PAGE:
The majority reasons that the extraction of blood is a search and seizure within the meaning of Article 1, Section 9, and that as such, it cannot be performed in the absence of a search warrant issued in compliance with the provisions of Articles 1.06 and 18.02, V.A.C.C.P. In one breath, the Court asserts that the State must have complied with Article 18.02, supra, and in the next it observes that such compliance is impossible in that blood is not an item for which a search warrant may issue.

Article 1, Section 9 of the Texas Constitution states that "[t]he people shall be secure in their persons, houses, papers and possessions, from all unreasonable seizures or searches ...." (Emphasis supplied) This section has never been held to constitute a guarantee against all searches and seizures, Vargas v. State, 542 S.W.2d 151 (Tex.Cr.App.1976), but only against those in which the citizen's expectation of privacy is unreasonably intruded upon. The majority opinion engages in the assumption that because the extraction of blood is a search and seizure, a warrant is necessarily to be obtained. Such is not the case. The Interpretive Commentary to Article 1, Section 9 points out: "The fact that Section 9 lays down certain requirements for issuing search warrants does not, however, mean that a warrant is indispensable to the existence of a valid search and seizure. Searches and seizures prohibited without a warrant are those which are unreasonable."

Appellant was charged with burglary of a vehicle. Some months after the crime was committed, the State filed a motion under Rule 167a, Texas Rules of Civil Procedure, alleging that it was necessary to secure a sample of his blood to determine whether his blood type was identical to that discovered on a handkerchief in the burglarized vehicle. Rule 167a provides that when the mental or physical condition, including the blood group, of a party is in controversy, the court in which the action is pending may order the party to submit to a physical or mental examination by a physician upon a showing of good cause and notice to the person to be examined.

The evidence establishing probable cause to grant the order for the blood test will be summarized. On the afternoon of June 26, 1975, prior to the commission of the offense, appellant was seen carrying a blue polka dotted handkerchief in his pocket. At the time of his arrest later that evening he no longer had the bandana in his possession and Officer Fickey observed blood on the appellant's right wrist. On the floorboard of the burglarized vehicle, whose vent window had been broken, a blue polka dotted bandana like the one appellant had been carrying earlier was found. The handkerchief was blood stained. Appellant was taken to a Bryan hospital for treatment where the examining physician determined that the cut on his arm was fresh. Ample justification existed for determining whether appellant's blood type matched that of the blood on the handkerchief in the burglarized truck.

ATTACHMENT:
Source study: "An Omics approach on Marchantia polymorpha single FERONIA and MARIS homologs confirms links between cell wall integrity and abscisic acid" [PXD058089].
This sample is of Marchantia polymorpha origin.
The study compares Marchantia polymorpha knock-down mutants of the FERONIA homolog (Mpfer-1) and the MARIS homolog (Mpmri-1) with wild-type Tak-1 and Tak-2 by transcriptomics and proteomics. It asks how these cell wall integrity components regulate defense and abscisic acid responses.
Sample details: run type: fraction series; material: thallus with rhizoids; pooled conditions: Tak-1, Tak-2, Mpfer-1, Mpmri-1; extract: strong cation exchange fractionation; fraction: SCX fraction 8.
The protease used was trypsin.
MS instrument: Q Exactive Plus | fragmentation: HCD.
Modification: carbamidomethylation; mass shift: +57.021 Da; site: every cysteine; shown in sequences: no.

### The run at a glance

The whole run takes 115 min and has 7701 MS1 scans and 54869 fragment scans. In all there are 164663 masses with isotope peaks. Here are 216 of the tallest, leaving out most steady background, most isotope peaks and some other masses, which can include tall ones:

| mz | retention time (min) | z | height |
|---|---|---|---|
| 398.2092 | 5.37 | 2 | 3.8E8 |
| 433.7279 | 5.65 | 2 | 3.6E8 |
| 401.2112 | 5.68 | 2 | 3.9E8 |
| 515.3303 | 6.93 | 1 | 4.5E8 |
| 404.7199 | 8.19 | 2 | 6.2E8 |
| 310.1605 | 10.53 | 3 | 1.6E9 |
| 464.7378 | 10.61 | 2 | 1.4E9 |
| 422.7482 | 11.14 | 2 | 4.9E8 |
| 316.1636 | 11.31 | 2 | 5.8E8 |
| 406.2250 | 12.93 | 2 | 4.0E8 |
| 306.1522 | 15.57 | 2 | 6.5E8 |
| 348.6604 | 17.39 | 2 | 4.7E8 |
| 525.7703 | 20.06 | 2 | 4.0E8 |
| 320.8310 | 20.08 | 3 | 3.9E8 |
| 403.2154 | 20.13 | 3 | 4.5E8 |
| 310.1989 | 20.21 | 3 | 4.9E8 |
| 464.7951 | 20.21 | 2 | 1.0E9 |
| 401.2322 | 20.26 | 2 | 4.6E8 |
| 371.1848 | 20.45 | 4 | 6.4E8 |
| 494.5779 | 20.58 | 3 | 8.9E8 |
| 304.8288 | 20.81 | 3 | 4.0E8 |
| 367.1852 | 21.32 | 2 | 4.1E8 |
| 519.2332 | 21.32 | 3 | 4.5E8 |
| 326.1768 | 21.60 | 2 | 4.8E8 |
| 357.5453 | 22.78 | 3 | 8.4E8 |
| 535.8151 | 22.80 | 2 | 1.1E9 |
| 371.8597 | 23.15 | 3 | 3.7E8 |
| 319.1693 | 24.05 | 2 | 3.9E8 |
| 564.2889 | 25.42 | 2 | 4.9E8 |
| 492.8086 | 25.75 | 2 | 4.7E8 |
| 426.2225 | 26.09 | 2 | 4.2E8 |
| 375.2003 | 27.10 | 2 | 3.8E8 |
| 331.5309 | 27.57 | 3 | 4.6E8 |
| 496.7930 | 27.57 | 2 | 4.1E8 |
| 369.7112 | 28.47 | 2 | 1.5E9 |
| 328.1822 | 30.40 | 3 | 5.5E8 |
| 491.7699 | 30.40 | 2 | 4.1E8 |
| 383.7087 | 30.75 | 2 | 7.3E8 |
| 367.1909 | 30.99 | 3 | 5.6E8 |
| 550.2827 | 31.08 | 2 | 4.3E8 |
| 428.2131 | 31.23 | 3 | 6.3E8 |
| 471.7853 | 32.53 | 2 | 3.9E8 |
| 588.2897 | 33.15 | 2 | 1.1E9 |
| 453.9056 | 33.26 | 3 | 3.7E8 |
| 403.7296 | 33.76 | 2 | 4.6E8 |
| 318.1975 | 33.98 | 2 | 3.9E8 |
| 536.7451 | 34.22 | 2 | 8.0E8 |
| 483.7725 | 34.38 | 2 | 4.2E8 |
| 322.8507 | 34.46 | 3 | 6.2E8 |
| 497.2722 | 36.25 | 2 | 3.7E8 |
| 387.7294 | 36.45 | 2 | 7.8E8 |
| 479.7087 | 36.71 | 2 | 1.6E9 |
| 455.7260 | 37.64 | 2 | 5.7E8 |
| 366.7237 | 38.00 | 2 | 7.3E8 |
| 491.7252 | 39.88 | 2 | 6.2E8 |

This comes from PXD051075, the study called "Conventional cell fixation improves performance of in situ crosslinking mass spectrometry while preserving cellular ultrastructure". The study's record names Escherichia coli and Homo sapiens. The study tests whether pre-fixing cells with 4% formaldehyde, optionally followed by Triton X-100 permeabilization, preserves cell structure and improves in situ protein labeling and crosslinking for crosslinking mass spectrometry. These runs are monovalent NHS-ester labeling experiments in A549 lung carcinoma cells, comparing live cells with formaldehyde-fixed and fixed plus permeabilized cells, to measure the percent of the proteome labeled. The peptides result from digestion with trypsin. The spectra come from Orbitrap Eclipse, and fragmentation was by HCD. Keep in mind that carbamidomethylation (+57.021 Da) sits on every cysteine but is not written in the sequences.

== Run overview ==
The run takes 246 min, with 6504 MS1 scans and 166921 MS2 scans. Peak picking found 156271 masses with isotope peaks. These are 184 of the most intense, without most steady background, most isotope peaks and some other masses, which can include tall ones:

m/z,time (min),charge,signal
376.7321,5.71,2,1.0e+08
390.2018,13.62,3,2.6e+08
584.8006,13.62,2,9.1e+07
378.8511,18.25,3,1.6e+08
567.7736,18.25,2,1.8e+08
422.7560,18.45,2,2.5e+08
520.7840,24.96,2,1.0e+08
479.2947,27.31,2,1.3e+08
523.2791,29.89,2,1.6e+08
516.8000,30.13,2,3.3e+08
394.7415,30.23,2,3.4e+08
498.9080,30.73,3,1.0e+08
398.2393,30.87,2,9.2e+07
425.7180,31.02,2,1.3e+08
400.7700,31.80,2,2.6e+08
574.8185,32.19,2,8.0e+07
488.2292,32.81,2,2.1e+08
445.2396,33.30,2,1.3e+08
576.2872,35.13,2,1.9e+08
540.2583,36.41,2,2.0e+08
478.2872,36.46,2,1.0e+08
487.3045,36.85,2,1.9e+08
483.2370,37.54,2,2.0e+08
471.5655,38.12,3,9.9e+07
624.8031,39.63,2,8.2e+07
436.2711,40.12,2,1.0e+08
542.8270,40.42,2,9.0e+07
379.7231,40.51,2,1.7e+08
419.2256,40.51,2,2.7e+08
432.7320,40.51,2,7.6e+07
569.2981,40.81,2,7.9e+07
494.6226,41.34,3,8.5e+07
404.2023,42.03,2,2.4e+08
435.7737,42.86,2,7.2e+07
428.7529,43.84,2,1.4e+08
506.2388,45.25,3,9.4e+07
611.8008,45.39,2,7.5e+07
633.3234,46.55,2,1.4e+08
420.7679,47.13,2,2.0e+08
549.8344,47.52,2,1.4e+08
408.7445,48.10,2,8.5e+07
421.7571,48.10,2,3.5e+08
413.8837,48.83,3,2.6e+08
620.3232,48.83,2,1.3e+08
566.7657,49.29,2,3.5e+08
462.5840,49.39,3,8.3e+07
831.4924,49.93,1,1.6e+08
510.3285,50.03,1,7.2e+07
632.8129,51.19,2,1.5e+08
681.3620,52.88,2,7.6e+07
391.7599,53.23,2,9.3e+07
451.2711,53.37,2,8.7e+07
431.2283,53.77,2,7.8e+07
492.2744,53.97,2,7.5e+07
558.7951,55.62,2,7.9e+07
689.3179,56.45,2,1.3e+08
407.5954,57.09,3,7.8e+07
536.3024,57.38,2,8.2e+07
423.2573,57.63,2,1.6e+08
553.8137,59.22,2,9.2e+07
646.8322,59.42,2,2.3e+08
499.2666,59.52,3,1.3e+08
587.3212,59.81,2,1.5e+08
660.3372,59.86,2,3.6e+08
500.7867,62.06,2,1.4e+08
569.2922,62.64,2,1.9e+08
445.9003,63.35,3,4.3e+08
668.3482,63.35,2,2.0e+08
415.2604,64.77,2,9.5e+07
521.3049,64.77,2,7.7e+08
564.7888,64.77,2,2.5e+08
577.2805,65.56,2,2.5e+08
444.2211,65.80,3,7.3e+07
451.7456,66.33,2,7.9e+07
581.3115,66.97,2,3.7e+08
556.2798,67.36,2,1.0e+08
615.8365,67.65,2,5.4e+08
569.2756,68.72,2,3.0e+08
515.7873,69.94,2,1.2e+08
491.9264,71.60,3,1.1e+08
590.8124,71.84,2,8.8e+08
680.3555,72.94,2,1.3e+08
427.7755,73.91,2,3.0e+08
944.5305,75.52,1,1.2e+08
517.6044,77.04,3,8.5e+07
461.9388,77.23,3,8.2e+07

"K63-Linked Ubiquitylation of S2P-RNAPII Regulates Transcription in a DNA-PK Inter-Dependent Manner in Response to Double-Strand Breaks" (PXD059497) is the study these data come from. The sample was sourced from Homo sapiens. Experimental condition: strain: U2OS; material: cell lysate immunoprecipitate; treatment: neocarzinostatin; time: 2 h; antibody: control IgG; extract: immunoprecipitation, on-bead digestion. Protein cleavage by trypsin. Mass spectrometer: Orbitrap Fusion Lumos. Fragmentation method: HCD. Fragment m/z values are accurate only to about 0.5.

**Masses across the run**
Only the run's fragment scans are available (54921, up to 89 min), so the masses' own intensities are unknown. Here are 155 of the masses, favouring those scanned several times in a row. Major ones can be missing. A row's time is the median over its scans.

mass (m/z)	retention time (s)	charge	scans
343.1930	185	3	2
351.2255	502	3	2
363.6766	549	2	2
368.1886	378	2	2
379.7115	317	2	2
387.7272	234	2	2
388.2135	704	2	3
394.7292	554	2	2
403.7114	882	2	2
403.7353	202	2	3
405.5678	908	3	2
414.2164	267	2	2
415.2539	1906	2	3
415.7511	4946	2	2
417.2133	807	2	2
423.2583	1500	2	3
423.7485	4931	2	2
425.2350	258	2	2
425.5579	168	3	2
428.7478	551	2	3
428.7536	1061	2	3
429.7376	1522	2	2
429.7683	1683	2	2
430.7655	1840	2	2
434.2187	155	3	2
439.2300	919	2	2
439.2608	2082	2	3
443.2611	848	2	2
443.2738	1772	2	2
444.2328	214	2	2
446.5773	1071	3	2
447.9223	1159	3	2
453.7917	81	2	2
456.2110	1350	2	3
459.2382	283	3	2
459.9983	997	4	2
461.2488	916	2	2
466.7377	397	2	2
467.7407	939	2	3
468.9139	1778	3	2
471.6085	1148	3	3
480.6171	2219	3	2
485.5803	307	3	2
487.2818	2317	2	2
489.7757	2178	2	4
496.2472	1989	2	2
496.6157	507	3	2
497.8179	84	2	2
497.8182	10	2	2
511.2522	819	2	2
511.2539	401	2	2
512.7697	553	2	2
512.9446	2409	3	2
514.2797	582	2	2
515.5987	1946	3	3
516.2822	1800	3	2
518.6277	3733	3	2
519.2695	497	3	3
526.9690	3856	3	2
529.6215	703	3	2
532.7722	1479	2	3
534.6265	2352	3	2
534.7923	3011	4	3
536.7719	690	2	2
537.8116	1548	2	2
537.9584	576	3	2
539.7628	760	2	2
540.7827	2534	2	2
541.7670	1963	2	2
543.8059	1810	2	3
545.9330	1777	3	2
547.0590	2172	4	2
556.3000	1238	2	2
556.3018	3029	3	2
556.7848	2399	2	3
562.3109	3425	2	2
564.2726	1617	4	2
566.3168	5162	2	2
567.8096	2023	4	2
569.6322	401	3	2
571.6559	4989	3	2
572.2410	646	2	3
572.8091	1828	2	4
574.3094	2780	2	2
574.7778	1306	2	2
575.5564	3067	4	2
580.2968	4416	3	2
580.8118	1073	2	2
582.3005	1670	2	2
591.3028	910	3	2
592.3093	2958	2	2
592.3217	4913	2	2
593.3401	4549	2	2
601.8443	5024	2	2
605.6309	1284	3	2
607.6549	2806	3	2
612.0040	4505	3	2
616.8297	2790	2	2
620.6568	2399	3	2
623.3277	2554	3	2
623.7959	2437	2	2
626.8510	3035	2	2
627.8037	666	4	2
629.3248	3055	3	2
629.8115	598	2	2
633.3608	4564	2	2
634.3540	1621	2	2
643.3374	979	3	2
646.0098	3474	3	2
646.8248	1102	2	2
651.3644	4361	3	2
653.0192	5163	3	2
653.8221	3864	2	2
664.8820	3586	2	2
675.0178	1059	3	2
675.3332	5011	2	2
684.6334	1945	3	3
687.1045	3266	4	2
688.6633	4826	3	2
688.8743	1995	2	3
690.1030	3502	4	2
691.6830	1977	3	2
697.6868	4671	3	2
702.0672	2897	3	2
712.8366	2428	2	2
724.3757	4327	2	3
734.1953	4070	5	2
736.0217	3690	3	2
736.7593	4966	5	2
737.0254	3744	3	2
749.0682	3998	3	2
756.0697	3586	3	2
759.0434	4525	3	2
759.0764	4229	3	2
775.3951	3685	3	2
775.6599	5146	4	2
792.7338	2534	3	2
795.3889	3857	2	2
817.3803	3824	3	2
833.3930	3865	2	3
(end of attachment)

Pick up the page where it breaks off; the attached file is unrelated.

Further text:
Appellant was taken to the Brazos County Health Unit by Detective Ronnie Miller pursuant to the order of the district court. He was at all times accompanied by his attorney. At the Health Unit, a blood sample was drawn from the appellant by a registered nurse in accordance with acceptable *801 medical procedures. Appellant was not handcuffed or restrained to facilitate the taking of the blood sample, and at no time was he brutalized or physically harmed in any way.

The taking of appellant's blood sample in this case bears no resemblance to the forcible tactics condemned in Rochin v. California, 342 U.S. 165, 72 S. Ct. 205, 96 L. Ed. 183 (1952), in which police choked the accused and pumped his stomach against his will in an attempt to recover morphine capsules which he had swallowed. By contrast, in the present case, every effort was made to afford appellant due process of law, and he was not subjected to force of any kind.